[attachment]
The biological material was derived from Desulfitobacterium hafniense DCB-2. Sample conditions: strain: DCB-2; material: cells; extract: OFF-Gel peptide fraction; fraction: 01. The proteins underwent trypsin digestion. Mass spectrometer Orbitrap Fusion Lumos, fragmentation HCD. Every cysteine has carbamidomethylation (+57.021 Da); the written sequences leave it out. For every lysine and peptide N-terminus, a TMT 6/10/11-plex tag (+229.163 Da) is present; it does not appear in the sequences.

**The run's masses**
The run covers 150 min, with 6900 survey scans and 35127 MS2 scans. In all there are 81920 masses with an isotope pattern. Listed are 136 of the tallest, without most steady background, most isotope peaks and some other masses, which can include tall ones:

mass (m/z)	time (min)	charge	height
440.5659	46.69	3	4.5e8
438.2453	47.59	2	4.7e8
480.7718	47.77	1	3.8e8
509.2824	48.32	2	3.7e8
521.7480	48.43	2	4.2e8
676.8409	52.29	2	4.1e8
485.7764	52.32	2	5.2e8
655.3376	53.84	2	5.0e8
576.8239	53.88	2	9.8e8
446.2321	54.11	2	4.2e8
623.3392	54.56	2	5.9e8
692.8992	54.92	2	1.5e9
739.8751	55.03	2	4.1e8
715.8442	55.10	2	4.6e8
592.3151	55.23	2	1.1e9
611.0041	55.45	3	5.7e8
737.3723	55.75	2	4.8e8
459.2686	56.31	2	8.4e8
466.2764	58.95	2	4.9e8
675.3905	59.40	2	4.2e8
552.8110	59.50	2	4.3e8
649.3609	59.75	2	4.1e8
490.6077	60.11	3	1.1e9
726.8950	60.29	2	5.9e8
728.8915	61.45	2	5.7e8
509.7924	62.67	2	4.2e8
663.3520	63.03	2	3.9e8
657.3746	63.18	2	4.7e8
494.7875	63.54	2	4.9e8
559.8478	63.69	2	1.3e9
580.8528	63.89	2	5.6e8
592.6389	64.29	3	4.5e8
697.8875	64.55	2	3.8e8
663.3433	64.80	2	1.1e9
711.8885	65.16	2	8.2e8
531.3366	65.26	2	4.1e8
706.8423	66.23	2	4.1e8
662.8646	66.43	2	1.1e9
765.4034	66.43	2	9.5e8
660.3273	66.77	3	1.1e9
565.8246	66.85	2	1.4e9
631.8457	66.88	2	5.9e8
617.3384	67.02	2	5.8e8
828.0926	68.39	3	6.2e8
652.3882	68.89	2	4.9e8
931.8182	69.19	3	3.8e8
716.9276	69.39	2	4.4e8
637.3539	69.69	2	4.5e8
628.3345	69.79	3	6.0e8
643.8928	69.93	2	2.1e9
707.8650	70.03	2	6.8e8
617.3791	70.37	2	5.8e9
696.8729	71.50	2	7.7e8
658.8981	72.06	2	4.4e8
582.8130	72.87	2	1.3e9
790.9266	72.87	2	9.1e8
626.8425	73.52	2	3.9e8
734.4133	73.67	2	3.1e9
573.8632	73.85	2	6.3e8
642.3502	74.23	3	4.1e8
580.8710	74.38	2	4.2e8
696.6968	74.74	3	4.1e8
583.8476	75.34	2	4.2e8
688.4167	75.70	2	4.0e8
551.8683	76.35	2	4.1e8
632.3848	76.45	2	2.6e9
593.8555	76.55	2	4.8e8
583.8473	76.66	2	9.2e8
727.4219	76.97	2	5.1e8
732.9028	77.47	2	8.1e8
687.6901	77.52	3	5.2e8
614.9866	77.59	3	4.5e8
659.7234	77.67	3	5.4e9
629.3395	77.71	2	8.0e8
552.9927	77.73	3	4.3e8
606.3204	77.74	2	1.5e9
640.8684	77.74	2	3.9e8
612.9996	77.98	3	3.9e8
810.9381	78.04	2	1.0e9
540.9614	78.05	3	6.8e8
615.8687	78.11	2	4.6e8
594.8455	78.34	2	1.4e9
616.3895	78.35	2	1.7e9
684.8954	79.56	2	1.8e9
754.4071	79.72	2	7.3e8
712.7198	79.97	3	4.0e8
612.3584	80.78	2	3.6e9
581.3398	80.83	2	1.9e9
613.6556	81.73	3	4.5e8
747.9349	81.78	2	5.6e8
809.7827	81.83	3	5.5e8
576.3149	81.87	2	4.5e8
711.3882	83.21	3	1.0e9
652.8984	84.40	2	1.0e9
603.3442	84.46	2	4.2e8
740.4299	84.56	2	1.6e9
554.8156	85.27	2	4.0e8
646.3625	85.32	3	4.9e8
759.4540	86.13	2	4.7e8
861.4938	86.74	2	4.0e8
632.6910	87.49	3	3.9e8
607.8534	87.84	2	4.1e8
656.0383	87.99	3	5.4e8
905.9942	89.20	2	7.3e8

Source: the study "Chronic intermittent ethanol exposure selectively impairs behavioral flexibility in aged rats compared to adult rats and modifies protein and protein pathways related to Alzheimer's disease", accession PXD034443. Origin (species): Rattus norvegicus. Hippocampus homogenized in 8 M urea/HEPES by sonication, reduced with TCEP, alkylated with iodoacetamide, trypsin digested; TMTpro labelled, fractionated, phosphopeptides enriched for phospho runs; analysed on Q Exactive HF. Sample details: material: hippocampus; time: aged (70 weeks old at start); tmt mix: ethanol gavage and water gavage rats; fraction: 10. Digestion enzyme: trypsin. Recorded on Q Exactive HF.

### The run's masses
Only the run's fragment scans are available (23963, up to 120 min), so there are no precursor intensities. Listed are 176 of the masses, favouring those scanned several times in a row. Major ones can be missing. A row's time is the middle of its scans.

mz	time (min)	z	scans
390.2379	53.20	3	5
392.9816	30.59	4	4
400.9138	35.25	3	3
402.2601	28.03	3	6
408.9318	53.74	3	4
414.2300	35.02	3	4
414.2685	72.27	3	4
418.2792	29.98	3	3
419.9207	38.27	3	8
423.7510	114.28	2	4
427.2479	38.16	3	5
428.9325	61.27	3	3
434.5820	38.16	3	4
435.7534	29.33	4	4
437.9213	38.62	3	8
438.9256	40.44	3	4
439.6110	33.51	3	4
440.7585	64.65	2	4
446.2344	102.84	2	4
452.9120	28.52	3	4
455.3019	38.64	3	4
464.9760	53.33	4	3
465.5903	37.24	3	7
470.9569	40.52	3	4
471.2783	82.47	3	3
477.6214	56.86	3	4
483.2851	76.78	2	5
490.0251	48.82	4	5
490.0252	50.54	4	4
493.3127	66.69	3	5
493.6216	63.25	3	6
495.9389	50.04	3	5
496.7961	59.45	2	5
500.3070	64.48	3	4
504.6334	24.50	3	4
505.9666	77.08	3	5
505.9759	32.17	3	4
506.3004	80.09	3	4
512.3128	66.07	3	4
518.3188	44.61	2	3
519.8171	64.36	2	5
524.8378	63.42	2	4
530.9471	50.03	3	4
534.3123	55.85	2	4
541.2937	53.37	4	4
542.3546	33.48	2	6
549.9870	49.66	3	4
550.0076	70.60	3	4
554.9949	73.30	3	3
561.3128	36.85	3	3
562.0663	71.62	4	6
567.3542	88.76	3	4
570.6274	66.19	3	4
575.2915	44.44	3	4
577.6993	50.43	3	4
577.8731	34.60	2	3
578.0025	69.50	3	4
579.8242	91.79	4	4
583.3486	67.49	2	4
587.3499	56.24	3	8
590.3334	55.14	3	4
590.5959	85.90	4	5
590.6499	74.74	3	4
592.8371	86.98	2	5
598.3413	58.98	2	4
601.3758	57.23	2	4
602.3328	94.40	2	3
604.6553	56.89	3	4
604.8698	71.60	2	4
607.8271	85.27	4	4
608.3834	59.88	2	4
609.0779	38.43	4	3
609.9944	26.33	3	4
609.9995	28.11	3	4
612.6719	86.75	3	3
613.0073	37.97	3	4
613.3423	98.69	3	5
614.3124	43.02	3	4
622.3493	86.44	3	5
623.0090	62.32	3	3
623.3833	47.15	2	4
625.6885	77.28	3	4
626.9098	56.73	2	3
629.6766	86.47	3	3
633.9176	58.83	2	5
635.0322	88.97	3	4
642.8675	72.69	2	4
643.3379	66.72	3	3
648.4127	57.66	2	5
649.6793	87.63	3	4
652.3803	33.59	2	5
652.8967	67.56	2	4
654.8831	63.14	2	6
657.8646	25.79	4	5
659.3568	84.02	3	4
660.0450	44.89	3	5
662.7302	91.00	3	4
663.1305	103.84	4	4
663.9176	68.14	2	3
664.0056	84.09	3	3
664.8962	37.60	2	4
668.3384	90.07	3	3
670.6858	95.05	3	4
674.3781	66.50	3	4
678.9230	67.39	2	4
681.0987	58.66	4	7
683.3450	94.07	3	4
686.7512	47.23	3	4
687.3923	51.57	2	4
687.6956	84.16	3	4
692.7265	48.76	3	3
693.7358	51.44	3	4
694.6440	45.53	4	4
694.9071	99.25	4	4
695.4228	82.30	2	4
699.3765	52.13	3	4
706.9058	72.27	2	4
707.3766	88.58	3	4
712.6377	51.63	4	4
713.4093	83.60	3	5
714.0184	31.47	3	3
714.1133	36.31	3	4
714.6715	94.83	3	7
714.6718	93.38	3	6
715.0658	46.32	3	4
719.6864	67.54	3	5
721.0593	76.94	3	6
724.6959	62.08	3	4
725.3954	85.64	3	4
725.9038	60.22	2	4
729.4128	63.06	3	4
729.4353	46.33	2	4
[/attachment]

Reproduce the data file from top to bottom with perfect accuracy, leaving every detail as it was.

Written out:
The biological material was derived from Desulfitobacterium hafniense DCB-2. Sample conditions: strain: DCB-2; material: cells; extract: OFF-Gel peptide fraction; fraction: 01. The proteins underwent trypsin digestion. Mass spectrometer Orbitrap Fusion Lumos, fragmentation HCD. Every cysteine has carbamidomethylation (+57.021 Da); the written sequences leave it out. For every lysine and peptide N-terminus, a TMT 6/10/11-plex tag (+229.163 Da) is present; it does not appear in the sequences.

**The run's masses**
The run covers 150 min, with 6900 survey scans and 35127 MS2 scans. In all there are 81920 masses with an isotope pattern. Listed are 136 of the tallest, without most steady background, most isotope peaks and some other masses, which can include tall ones:

mass (m/z)	time (min)	charge	height
440.5659	46.69	3	4.5e8
438.2453	47.59	2	4.7e8
480.7718	47.77	1	3.8e8
509.2824	48.32	2	3.7e8
521.7480	48.43	2	4.2e8
676.8409	52.29	2	4.1e8
485.7764	52.32	2	5.2e8
655.3376	53.84	2	5.0e8
576.8239	53.88	2	9.8e8
446.2321	54.11	2	4.2e8
623.3392	54.56	2	5.9e8
692.8992	54.92	2	1.5e9
739.8751	55.03	2	4.1e8
715.8442	55.10	2	4.6e8
592.3151	55.23	2	1.1e9
611.0041	55.45	3	5.7e8
737.3723	55.75	2	4.8e8
459.2686	56.31	2	8.4e8
466.2764	58.95	2	4.9e8
675.3905	59.40	2	4.2e8
552.8110	59.50	2	4.3e8
649.3609	59.75	2	4.1e8
490.6077	60.11	3	1.1e9
726.8950	60.29	2	5.9e8
728.8915	61.45	2	5.7e8
509.7924	62.67	2	4.2e8
663.3520	63.03	2	3.9e8
657.3746	63.18	2	4.7e8
494.7875	63.54	2	4.9e8
559.8478	63.69	2	1.3e9
580.8528	63.89	2	5.6e8
592.6389	64.29	3	4.5e8
697.8875	64.55	2	3.8e8
663.3433	64.80	2	1.1e9
711.8885	65.16	2	8.2e8
531.3366	65.26	2	4.1e8
706.8423	66.23	2	4.1e8
662.8646	66.43	2	1.1e9
765.4034	66.43	2	9.5e8
660.3273	66.77	3	1.1e9
565.8246	66.85	2	1.4e9
631.8457	66.88	2	5.9e8
617.3384	67.02	2	5.8e8
828.0926	68.39	3	6.2e8
652.3882	68.89	2	4.9e8
931.8182	69.19	3	3.8e8
716.9276	69.39	2	4.4e8
637.3539	69.69	2	4.5e8
628.3345	69.79	3	6.0e8
643.8928	69.93	2	2.1e9
707.8650	70.03	2	6.8e8
617.3791	70.37	2	5.8e9
696.8729	71.50	2	7.7e8
658.8981	72.06	2	4.4e8
582.8130	72.87	2	1.3e9
790.9266	72.87	2	9.1e8
626.8425	73.52	2	3.9e8
734.4133	73.67	2	3.1e9
573.8632	73.85	2	6.3e8
642.3502	74.23	3	4.1e8
580.8710	74.38	2	4.2e8
696.6968	74.74	3	4.1e8
583.8476	75.34	2	4.2e8
688.4167	75.70	2	4.0e8
551.8683	76.35	2	4.1e8
632.3848	76.45	2	2.6e9
593.8555	76.55	2	4.8e8
583.8473	76.66	2	9.2e8
727.4219	76.97	2	5.1e8
732.9028	77.47	2	8.1e8
687.6901	77.52	3	5.2e8
614.9866	77.59	3	4.5e8
659.7234	77.67	3	5.4e9
629.3395	77.71	2	8.0e8
552.9927	77.73	3	4.3e8
606.3204	77.74	2	1.5e9
640.8684	77.74	2	3.9e8
612.9996	77.98	3	3.9e8
810.9381	78.04	2	1.0e9
540.9614	78.05	3	6.8e8
615.8687	78.11	2	4.6e8
594.8455	78.34	2	1.4e9
616.3895	78.35	2	1.7e9
684.8954	79.56	2	1.8e9
754.4071	79.72	2	7.3e8
712.7198	79.97	3	4.0e8
612.3584	80.78	2	3.6e9
581.3398	80.83	2	1.9e9
613.6556	81.73	3	4.5e8
747.9349	81.78	2	5.6e8
809.7827	81.83	3	5.5e8
576.3149	81.87	2	4.5e8
711.3882	83.21	3	1.0e9
652.8984	84.40	2	1.0e9
603.3442	84.46	2	4.2e8
740.4299	84.56	2	1.6e9
554.8156	85.27	2	4.0e8
646.3625	85.32	3	4.9e8
759.4540	86.13	2	4.7e8
861.4938	86.74	2	4.0e8
632.6910	87.49	3	3.9e8
607.8534	87.84	2	4.1e8
656.0383	87.99	3	5.4e8
905.9942	89.20	2	7.3e8

Source: the study "Chronic intermittent ethanol exposure selectively impairs behavioral flexibility in aged rats compared to adult rats and modifies protein and protein pathways related to Alzheimer's disease", accession PXD034443. Origin (species): Rattus norvegicus. Hippocampus homogenized in 8 M urea/HEPES by sonication, reduced with TCEP, alkylated with iodoacetamide, trypsin digested; TMTpro labelled, fractionated, phosphopeptides enriched for phospho runs; analysed on Q Exactive HF. Sample details: material: hippocampus; time: aged (70 weeks old at start); tmt mix: ethanol gavage and water gavage rats; fraction: 10. Digestion enzyme: trypsin. Recorded on Q Exactive HF.

### The run's masses
Only the run's fragment scans are available (23963, up to 120 min), so there are no precursor intensities. Listed are 176 of the masses, favouring those scanned several times in a row. Major ones can be missing. A row's time is the middle of its scans.

mz	time (min)	z	scans
390.2379	53.20	3	5
392.9816	30.59	4	4
400.9138	35.25	3	3
402.2601	28.03	3	6
408.9318	53.74	3	4
414.2300	35.02	3	4
414.2685	72.27	3	4
418.2792	29.98	3	3
419.9207	38.27	3	8
423.7510	114.28	2	4
427.2479	38.16	3	5
428.9325	61.27	3	3
434.5820	38.16	3	4
435.7534	29.33	4	4
437.9213	38.62	3	8
438.9256	40.44	3	4
439.6110	33.51	3	4
440.7585	64.65	2	4
446.2344	102.84	2	4
452.9120	28.52	3	4
455.3019	38.64	3	4
464.9760	53.33	4	3
465.5903	37.24	3	7
470.9569	40.52	3	4
471.2783	82.47	3	3
477.6214	56.86	3	4
483.2851	76.78	2	5
490.0251	48.82	4	5
490.0252	50.54	4	4
493.3127	66.69	3	5
493.6216	63.25	3	6
495.9389	50.04	3	5
496.7961	59.45	2	5
500.3070	64.48	3	4
504.6334	24.50	3	4
505.9666	77.08	3	5
505.9759	32.17	3	4
506.3004	80.09	3	4
512.3128	66.07	3	4
518.3188	44.61	2	3
519.8171	64.36	2	5
524.8378	63.42	2	4
530.9471	50.03	3	4
534.3123	55.85	2	4
541.2937	53.37	4	4
542.3546	33.48	2	6
549.9870	49.66	3	4
550.0076	70.60	3	4
554.9949	73.30	3	3
561.3128	36.85	3	3
562.0663	71.62	4	6
567.3542	88.76	3	4
570.6274	66.19	3	4
575.2915	44.44	3	4
577.6993	50.43	3	4
577.8731	34.60	2	3
578.0025	69.50	3	4
579.8242	91.79	4	4
583.3486	67.49	2	4
587.3499	56.24	3	8
590.3334	55.14	3	4
590.5959	85.90	4	5
590.6499	74.74	3	4
592.8371	86.98	2	5
598.3413	58.98	2	4
601.3758	57.23	2	4
602.3328	94.40	2	3
604.6553	56.89	3	4
604.8698	71.60	2	4
607.8271	85.27	4	4
608.3834	59.88	2	4
609.0779	38.43	4	3
609.9944	26.33	3	4
609.9995	28.11	3	4
612.6719	86.75	3	3
613.0073	37.97	3	4
613.3423	98.69	3	5
614.3124	43.02	3	4
622.3493	86.44	3	5
623.0090	62.32	3	3
623.3833	47.15	2	4
625.6885	77.28	3	4
626.9098	56.73	2	3
629.6766	86.47	3	3
633.9176	58.83	2	5
635.0322	88.97	3	4
642.8675	72.69	2	4
643.3379	66.72	3	3
648.4127	57.66	2	5
649.6793	87.63	3	4
652.3803	33.59	2	5
652.8967	67.56	2	4
654.8831	63.14	2	6
657.8646	25.79	4	5
659.3568	84.02	3	4
660.0450	44.89	3	5
662.7302	91.00	3	4
663.1305	103.84	4	4
663.9176	68.14	2	3
664.0056	84.09	3	3
664.8962	37.60	2	4
668.3384	90.07	3	3
670.6858	95.05	3	4
674.3781	66.50	3	4
678.9230	67.39	2	4
681.0987	58.66	4	7
683.3450	94.07	3	4
686.7512	47.23	3	4
687.3923	51.57	2	4
687.6956	84.16	3	4
692.7265	48.76	3	3
693.7358	51.44	3	4
694.6440	45.53	4	4
694.9071	99.25	4	4
695.4228	82.30	2	4
699.3765	52.13	3	4
706.9058	72.27	2	4
707.3766	88.58	3	4
712.6377	51.63	4	4
713.4093	83.60	3	5
714.0184	31.47	3	3
714.1133	36.31	3	4
714.6715	94.83	3	7
714.6718	93.38	3	6
715.0658	46.32	3	4
719.6864	67.54	3	5
721.0593	76.94	3	6
724.6959	62.08	3	4
725.3954	85.64	3	4
725.9038	60.22	2	4
729.4128	63.06	3	4
729.4353	46.33	2	4